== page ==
An automated and self-sufficient solution will then be discussed, in which tests self-provision data even as the tests and data requests change. Test data “provisioning” is not only then automated but becomes capable of handling an array of evolving requests over time. This approach thereby mimics human learning and the capacity to process a changing environment.

This “intelligent” solution will be set out in an order in which an organisation today could implement it:

  1. First, a set of test data utilities will be discussed for moving beyond a “subset-mask-and-copy” approach. These will be chosen to unlock greater test coverage and parallelisation.
  2. Next, the expanded set of utilities will be parameterised and made reusable on demand. This will focus on data provisioning that responds to a range of different requests, breaking the dependency on an overworked provisioning team.
  3. The automated data creation and provisioning will then be exposed to the full range of data requesters, including testers and automated technologies. This enables automated tests and CI/CD pipelines to self-provision data on demand, triggering the reusable test data utilities.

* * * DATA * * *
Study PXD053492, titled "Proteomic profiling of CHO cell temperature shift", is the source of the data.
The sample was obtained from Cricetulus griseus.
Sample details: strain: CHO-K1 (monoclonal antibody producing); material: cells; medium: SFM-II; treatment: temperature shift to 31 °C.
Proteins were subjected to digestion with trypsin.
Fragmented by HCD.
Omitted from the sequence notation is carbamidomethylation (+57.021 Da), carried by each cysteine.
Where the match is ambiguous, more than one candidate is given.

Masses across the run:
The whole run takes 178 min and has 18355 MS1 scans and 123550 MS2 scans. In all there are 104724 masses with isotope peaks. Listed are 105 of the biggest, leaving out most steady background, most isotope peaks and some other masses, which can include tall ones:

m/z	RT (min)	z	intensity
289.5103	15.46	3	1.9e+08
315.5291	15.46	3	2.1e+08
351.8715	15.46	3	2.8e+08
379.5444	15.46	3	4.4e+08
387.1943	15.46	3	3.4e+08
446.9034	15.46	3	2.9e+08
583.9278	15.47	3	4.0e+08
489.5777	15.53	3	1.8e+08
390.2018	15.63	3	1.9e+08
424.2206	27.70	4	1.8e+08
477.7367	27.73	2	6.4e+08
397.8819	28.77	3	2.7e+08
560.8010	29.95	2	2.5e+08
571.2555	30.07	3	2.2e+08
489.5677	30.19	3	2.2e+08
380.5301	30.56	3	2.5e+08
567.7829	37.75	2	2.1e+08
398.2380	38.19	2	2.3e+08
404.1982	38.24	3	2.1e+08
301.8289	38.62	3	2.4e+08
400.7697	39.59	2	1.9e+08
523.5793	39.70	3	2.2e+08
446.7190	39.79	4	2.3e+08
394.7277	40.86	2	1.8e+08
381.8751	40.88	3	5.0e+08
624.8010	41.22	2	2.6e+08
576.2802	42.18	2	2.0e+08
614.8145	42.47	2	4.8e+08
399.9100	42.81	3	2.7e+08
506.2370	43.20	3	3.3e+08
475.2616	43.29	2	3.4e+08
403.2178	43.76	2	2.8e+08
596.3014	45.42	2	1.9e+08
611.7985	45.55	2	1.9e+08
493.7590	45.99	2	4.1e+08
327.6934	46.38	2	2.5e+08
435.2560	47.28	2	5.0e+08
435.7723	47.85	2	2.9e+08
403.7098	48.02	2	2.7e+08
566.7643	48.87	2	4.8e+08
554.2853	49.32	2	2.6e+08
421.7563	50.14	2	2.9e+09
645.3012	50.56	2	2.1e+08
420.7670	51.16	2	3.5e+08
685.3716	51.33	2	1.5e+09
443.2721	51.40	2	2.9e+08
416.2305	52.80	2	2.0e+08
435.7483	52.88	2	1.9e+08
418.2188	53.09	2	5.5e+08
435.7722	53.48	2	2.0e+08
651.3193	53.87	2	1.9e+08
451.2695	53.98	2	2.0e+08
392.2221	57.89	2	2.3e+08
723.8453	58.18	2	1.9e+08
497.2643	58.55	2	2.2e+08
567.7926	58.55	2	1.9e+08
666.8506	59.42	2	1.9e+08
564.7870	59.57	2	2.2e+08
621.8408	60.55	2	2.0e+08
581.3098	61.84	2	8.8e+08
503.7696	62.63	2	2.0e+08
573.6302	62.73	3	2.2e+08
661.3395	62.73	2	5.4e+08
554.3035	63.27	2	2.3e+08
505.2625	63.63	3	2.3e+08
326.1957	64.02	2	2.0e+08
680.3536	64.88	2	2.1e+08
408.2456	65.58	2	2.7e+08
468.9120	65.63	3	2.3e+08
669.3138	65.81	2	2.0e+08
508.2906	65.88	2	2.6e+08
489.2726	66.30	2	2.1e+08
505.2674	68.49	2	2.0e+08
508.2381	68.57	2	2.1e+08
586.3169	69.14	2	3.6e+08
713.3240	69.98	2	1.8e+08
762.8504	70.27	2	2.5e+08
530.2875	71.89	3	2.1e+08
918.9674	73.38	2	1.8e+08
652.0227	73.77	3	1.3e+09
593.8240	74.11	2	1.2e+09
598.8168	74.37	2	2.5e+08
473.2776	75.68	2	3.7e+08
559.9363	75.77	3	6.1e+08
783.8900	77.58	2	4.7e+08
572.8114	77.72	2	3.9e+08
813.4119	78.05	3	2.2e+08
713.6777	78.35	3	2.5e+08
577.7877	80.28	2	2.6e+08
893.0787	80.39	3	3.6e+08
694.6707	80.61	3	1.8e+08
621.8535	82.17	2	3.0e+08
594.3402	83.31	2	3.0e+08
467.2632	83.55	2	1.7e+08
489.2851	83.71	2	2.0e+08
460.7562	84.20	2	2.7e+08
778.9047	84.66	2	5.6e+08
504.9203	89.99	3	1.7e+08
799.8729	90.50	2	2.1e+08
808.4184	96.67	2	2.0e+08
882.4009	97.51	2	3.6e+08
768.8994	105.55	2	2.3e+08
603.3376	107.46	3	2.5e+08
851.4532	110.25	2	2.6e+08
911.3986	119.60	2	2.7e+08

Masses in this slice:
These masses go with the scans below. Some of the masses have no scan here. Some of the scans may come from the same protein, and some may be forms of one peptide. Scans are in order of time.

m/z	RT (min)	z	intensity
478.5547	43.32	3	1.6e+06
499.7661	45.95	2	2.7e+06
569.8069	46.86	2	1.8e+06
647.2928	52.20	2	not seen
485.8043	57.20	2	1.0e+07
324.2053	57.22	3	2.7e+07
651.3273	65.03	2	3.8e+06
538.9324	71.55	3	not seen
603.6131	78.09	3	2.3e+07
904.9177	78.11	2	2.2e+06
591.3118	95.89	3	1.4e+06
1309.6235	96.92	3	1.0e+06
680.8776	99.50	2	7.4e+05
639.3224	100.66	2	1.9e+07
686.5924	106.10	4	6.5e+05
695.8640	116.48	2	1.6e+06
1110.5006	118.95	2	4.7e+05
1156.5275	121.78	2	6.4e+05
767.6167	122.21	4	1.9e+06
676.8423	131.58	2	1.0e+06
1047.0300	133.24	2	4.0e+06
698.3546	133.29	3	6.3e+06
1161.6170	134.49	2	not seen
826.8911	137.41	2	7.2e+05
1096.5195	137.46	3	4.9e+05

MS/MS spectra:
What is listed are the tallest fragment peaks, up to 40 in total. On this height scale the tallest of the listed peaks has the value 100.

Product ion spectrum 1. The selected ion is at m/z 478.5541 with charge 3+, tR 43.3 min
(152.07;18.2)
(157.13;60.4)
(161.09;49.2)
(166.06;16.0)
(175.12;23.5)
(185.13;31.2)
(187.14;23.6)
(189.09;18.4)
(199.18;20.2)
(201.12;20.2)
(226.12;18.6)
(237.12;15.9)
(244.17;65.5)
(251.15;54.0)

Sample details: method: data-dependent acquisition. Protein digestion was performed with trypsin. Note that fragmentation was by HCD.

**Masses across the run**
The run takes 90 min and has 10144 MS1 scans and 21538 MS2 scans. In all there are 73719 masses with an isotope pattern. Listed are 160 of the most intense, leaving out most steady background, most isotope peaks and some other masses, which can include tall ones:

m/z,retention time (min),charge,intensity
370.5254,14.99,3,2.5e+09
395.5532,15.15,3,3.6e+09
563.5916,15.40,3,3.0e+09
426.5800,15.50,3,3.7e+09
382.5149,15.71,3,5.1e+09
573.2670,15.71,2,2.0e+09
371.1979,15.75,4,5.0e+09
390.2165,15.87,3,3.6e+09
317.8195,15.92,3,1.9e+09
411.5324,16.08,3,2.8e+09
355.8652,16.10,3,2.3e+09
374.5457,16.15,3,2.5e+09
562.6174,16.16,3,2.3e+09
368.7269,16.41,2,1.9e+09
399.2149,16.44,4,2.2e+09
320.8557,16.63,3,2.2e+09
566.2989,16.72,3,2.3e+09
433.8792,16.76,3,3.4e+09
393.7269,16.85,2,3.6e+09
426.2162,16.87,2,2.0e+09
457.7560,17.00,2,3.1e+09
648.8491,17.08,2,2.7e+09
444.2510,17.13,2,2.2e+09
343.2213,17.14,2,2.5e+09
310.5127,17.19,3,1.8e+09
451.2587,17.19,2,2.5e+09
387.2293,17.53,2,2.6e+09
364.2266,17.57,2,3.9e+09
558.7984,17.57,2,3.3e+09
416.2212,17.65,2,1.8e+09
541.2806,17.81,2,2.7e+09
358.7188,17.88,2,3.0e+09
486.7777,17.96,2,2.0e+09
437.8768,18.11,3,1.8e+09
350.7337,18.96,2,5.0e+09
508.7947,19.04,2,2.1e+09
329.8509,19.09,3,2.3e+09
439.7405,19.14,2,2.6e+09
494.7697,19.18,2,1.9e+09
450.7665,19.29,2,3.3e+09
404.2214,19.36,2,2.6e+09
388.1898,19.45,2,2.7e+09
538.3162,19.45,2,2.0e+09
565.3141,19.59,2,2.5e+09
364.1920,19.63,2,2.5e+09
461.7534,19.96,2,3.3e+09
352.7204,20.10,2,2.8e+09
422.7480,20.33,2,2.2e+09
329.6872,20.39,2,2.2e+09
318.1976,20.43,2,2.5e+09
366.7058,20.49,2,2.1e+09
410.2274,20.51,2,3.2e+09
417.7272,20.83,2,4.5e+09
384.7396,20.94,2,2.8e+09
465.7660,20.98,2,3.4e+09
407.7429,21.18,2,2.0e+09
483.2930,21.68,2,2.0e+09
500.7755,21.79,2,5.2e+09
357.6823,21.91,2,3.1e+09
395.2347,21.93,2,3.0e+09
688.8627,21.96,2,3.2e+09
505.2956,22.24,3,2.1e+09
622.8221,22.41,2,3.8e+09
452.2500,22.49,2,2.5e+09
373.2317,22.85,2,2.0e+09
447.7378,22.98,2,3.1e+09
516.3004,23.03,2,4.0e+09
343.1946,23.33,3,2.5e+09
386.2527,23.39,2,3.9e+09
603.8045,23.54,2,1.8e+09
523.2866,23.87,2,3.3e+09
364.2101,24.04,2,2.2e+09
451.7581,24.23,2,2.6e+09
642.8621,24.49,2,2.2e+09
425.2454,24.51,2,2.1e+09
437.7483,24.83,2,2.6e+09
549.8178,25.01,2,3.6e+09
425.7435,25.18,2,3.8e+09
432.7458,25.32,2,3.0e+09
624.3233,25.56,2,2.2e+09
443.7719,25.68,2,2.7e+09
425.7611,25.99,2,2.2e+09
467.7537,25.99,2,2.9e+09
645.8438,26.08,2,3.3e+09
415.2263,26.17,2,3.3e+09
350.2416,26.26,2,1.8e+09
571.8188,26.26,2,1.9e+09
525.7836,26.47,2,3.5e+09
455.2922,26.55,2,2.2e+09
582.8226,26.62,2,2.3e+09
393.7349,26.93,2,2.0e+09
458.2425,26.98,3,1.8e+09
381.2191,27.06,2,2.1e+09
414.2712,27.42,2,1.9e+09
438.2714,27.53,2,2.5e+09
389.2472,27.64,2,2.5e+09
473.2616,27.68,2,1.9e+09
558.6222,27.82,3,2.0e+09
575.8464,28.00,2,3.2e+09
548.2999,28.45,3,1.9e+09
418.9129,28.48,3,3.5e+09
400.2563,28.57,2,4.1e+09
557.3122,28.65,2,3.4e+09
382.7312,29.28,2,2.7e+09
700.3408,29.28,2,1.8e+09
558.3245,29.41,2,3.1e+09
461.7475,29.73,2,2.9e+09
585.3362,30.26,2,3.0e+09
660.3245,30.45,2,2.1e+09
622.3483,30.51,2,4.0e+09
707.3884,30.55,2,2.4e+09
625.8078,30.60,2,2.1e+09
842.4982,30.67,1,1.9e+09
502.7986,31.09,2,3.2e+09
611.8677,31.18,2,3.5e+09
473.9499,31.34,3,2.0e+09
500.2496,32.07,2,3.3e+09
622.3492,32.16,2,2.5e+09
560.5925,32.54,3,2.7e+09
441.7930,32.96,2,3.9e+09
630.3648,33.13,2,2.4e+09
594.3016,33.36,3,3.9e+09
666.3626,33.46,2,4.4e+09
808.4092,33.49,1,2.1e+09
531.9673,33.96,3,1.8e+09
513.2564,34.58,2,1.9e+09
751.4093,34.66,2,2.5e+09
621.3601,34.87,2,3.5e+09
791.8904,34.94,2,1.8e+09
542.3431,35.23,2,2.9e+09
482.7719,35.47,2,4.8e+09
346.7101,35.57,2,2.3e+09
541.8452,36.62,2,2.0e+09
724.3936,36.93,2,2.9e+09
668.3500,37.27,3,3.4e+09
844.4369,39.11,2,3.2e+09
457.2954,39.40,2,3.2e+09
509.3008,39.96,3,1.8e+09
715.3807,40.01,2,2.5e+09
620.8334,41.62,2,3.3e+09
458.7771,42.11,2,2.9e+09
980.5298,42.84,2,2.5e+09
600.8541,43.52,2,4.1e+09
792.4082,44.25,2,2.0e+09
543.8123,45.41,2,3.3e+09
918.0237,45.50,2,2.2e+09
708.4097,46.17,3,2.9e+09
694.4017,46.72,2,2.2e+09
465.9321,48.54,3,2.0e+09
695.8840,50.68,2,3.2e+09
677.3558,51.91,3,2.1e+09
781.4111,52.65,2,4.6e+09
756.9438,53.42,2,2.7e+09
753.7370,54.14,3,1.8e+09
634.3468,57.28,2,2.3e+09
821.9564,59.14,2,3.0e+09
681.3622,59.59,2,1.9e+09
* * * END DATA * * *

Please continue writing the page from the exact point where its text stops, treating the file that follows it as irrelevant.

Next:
4. Feedback loops into production will then be added to update the data provisioning routines as systems change, providing truly up-to-date test data in short sprints.
  5. This “lights out” approach will then be expanded to update test data provisioning as system requirements, business priorities and user behaviours change. This will harness data from a “Baseline”, enabling test data to self-adapt and evolve. Combined with automated test generation, this self-sufficient approach aims to expose the impact of changes as they occur, generating and executing the tests required to de-risk those changes.

The “smart” thing to do with TDM is modernise.

Before discussing this solution, the nature of the test data challenge today must be understood. This is needed to identify where and how the promise of “AI” can be most fully realised in TDM.

The interest in applying “AI” to test data challenges is understandable, given that the average test team spends 44% of their time waiting, searching for, or making test data[2]. However, any “AI”-based solution must reckon with an evolving test data requirement, that is only becoming more complex. In fact, a range of related trends mean that data “provisioning” will need to scale over time, fulfilling more requests, faster, for data that is of greater volume, variety, and complexity: